# NN Formulations (ReLU, Conv2d…)#

A key challenge in embedding ML blocks in optimization is to come up with formulations. To help you with this task, we implement the most commonly used activation functions and layers so you can easily start optimizing.

## Layer Formulations#

GAMSPy provides several formulations to help you embed your neural network structures into your into your optimization model. We started with formulations for computer vision-related structures such as convolution and pooling operations.

Convolution by definition requires no linearization, but it is tedious to write
down. Now you can use `Conv2d`

to easily
embed your convolutional layer into your optimization model.

```
import gamspy as gp
import numpy as np
from gamspy.math import dim
w1 = np.random.rand(2, 1, 3, 3)
b1 = np.random.rand(2)
m = gp.Container()
conv1 = gp.formulations.Conv2d(
m,
in_channels=1,
out_channels=2,
kernel_size=(3, 3)
)
conv1.load_weights(w1, b1)
maxpool1 = gp.formulations.MaxPool2d(m, (2, 2))
inp = gp.Variable(m, domain=dim((10, 1, 24, 24)))
out_var, eqs = conv1(inp)
print([len(d) for d in out_var.domain])
# [10, 2, 22, 22]
out_var_2, eqs2 = maxpool1(out_var)
print([len(d) for d in out_var_2.domain])
# [10, 2, 11, 11]
#out_var_2, eqs2 = maxpool1(out_var, big_m=10)
out_var_3, eqs3 = gp.formulations.flatten_dims(out_var_2, [1, 2, 3])
print([len(d) for d in out_var_3.domain])
# [10, 242]
```

Supported formulations:

### Max/Min Pooling Implementation#

Max pooling and min pooling use big-M notation and binary variables to pick the minimum or maximum. If the input has upper and lower bounds, big-M is calculated using those bounds. Otherwise, big-M is 1000. Generated variables also contain the upper and lower bounds if the input already has them.

The real formulation is more complicated because it is not scalar but indexed. For simplicity, let us demonstrate the following example. We will do min/max pooling on a 4x4 input where the filter size is 2x2. From the 4 regions, we will have 4 values. \(a, b, c, d\) are variables in the blue region, most likely continuous, but there is no restriction. \(p\) is the variable that is the output of the pooling operation on the blue region. Depending on the operation, it is either min or max of the corresponding input points.

The linearization of the \(p = \max(a,b,c,d)\) is as follows:

\(x_i\) is a binary variable when set to 1 it means \(p = i\).

The linearization of the \(p = \min(a,b,c,d)\) is as follows:

\(x_i\) is a binary variable when set to 1 it means \(p = i\).

## Activation Functions#

One of the key reasons neural networks can learn a wide range of tasks is their ability to approximate complex functions, including non-linear ones. Activation functions are essential components that introduce nonlinearity to neural networks. While understanding functions like ReLU may be straightforward, integrating them into optimization models can be challenging. To assist you, we have started with a small list of commonly used activation functions. So far, we have implemented the following activation functions:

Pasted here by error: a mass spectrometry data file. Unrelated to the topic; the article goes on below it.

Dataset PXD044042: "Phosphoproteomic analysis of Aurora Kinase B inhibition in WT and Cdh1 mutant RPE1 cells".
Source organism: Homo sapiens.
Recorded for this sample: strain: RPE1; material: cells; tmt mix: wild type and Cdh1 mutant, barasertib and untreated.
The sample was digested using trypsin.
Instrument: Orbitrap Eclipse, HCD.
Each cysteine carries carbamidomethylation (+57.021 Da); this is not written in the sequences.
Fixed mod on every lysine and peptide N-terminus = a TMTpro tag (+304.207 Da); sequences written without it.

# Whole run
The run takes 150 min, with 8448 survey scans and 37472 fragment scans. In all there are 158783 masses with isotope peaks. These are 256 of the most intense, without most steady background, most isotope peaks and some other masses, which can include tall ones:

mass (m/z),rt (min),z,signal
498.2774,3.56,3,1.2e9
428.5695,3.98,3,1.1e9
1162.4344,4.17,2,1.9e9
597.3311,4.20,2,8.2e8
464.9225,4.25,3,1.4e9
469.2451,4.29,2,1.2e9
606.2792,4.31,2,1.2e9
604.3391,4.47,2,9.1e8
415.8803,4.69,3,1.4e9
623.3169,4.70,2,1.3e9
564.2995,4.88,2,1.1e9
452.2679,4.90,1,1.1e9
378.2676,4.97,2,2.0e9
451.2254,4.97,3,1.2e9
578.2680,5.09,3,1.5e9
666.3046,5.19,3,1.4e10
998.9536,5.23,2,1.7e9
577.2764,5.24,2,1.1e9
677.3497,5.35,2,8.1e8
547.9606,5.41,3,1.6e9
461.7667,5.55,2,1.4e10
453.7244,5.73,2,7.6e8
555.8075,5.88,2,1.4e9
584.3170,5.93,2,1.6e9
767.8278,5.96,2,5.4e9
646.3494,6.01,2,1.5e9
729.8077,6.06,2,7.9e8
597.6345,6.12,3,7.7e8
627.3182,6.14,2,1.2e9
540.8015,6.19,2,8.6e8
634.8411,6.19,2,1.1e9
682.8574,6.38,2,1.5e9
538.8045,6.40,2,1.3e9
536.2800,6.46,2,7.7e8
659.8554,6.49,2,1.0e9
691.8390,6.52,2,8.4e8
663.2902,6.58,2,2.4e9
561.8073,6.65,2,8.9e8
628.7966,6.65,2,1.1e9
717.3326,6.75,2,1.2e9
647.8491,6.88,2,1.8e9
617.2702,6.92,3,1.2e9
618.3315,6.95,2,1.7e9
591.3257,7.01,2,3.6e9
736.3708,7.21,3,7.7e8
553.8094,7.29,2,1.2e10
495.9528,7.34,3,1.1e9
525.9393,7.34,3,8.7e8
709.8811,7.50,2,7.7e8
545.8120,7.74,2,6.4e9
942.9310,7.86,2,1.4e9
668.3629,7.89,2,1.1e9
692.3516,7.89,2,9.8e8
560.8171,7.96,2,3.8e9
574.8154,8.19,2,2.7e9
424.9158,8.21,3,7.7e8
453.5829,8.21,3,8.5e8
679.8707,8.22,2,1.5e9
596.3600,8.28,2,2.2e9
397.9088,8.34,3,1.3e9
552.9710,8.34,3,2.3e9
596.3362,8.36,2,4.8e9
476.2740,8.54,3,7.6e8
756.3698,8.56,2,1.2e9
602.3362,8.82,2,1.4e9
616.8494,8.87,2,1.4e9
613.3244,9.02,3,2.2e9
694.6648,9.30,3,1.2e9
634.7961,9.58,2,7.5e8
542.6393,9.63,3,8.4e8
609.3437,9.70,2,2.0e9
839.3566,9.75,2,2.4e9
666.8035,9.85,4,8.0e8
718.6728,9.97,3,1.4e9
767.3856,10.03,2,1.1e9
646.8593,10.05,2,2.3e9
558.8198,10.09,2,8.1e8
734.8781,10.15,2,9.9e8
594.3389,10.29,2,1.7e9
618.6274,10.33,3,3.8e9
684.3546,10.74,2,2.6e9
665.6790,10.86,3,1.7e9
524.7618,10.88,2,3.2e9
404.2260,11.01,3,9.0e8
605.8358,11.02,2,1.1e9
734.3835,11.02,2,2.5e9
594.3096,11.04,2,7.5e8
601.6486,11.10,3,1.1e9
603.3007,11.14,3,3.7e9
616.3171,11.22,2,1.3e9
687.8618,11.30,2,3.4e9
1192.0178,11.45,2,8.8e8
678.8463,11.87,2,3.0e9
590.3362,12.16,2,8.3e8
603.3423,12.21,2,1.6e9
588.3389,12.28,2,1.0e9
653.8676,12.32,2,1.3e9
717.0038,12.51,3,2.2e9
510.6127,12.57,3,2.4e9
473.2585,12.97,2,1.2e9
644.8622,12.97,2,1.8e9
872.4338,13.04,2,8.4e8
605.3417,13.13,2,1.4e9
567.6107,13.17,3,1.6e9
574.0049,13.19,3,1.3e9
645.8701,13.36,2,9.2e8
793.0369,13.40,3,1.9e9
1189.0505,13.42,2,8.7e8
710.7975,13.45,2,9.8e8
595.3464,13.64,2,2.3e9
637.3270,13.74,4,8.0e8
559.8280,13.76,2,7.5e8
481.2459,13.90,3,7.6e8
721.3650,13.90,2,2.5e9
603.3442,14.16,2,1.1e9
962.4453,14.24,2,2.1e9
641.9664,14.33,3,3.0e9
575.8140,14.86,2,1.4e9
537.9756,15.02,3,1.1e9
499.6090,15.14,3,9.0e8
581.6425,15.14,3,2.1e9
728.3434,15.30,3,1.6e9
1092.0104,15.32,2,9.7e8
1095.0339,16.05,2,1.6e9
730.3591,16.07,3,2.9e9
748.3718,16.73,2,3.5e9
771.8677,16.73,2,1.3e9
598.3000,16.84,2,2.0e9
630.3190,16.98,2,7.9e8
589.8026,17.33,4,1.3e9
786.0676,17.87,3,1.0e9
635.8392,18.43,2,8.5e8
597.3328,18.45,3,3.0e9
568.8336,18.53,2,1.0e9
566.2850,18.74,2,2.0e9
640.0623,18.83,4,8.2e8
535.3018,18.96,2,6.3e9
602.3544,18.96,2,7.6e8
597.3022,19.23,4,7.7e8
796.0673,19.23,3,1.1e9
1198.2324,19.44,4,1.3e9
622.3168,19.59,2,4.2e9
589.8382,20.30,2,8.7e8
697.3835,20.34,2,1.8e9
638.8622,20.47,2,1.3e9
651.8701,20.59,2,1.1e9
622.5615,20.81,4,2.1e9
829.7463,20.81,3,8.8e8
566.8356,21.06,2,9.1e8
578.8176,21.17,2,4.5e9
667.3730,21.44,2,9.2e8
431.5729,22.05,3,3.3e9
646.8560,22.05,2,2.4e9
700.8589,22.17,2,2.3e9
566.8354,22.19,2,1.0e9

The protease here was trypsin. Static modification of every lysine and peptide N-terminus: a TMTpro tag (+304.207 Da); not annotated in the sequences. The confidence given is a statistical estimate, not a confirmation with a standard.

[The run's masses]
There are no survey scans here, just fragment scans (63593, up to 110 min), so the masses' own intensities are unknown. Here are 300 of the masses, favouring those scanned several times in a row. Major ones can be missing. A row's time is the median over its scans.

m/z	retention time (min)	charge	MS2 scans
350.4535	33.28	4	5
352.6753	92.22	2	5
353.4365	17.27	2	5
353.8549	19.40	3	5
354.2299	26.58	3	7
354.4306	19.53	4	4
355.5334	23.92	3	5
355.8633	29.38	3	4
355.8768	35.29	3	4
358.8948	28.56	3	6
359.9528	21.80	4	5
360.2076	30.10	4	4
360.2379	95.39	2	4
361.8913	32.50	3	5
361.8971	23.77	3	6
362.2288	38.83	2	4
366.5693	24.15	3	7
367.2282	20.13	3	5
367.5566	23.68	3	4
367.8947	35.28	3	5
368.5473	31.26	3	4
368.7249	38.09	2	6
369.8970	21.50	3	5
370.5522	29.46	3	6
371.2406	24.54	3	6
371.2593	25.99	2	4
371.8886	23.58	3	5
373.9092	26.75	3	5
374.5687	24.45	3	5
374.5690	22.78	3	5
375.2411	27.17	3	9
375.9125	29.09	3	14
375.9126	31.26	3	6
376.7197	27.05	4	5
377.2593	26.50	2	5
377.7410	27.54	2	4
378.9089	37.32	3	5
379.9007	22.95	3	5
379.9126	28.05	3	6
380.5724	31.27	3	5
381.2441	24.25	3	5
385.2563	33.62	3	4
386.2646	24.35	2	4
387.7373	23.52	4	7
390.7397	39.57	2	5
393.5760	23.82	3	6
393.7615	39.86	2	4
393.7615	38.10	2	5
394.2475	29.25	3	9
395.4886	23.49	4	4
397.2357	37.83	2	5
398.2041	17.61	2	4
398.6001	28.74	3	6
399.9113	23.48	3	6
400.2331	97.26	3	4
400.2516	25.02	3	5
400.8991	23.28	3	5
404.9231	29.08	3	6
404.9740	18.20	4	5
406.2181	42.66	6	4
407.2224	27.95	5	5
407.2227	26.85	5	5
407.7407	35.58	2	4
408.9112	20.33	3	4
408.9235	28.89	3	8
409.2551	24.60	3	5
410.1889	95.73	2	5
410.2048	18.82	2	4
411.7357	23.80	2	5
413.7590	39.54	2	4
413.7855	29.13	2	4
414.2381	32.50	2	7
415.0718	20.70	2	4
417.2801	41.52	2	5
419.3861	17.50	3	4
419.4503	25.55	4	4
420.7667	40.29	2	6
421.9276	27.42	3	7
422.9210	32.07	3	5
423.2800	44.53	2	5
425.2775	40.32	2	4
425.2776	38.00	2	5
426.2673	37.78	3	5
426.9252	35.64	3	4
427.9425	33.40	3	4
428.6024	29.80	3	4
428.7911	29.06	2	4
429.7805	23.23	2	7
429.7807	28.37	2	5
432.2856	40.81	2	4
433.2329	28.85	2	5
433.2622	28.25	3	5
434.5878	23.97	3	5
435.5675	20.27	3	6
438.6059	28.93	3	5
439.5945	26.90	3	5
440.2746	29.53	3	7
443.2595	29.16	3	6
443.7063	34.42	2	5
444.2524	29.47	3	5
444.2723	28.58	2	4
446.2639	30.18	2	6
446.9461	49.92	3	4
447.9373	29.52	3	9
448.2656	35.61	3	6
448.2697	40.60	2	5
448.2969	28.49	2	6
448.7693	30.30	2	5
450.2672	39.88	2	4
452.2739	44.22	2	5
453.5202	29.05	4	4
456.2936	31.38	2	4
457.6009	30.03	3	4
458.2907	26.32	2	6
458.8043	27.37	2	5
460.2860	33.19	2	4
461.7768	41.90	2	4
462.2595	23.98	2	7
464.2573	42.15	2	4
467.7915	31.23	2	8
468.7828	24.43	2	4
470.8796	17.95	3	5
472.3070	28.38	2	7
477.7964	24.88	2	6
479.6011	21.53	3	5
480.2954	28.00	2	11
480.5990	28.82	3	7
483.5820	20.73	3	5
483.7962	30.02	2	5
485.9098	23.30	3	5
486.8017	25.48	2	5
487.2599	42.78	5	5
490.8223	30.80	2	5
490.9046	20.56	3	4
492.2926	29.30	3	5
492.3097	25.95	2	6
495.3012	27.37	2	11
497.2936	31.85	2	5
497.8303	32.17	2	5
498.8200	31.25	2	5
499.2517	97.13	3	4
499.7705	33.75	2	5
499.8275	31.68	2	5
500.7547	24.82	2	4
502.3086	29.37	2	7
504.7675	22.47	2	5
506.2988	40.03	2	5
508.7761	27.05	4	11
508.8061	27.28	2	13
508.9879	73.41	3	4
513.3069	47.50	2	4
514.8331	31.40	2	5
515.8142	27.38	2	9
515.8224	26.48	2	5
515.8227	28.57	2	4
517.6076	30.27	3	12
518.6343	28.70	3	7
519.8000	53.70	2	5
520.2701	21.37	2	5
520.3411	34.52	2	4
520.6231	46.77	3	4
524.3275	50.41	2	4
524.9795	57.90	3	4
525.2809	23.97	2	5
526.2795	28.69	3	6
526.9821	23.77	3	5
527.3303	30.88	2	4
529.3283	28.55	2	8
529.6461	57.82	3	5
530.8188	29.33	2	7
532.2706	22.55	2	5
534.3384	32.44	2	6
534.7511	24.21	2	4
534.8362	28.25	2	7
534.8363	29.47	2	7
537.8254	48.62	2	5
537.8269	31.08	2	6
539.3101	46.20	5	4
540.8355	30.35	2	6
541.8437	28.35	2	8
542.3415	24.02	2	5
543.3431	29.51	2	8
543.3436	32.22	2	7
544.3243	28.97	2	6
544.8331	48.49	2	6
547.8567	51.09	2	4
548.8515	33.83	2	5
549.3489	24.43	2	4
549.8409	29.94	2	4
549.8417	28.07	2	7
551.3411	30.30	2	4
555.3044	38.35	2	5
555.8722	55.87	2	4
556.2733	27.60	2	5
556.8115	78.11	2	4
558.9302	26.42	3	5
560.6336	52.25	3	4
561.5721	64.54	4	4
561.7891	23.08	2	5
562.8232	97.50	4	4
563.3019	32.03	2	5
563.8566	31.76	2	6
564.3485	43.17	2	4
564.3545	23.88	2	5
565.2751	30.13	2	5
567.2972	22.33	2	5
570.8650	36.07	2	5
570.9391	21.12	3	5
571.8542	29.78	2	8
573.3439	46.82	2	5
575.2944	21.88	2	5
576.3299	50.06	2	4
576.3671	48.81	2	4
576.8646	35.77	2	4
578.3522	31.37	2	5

Unlike other mathematical functions, these activation functions return a
variable instead of an expression. This is because ReLU cannot be represented
by a single expression. Directly writing `y = max(x, 0)`

without reformulating
it would result in a Discontinuous Nonlinear Program (`DNLP`

) model, which is
highly undesirable. Currently, you can either use
`relu_with_binary_var`

to
introduce binary variables into your problem, or
`relu_with_complementarity_var`

to introduce nonlinearity.

Your model class changes depending on whether you want to embed a pre-trained neural network into your problem or train a neural network within your problem.

If you are training a neural network, you must have non-linearity. Using
`relu_with_binary_var`

would result in a Mixed-Integer Nonlinear Program (`MINLP`

) model. On the other
hand, `relu_with_complementarity_var`

would keep the model as a Nonlinear Program (`NLP`

) model, though this does not
necessarily mean it will train faster.

If you are embedding a pre-trained neural network using
`relu_with_binary_var`

,
you can maintain your model as a Mixed-Integer Programming (`MIP`

) model,
provided you do not introduce nonlinearities elsewhere.

To read more about classification of models.

```
from gamspy import Container, Variable, Set
from gamspy.math import relu_with_binary_var, log_softmax
from gamspy.math import dim
batch = 128
m = Container()
x = Variable(m, "x", domain=dim([batch, 10]))
y, eqs1 = relu_with_binary_var(x)
y2, eqs2 = log_softmax(x) # this creates variable and equations for you
```

Additionally, we offer our established functions that can also be used as activation functions:

These functions return expressions like the other math functions. So, you need to create equations and variables yourself.

```
from gamspy import Container, Variable, Set, Equation
from gamspy.math import dim, tanh
batch = 128
m = Container()
x = Variable(m, "x", domain=dim([batch, 10]))
eq = Equation(m, "set_y", domain=dim([batch, 10]))
y = Variable(m, "y", domain=dim([batch, 10]))
eq[...] = y == tanh(x)
```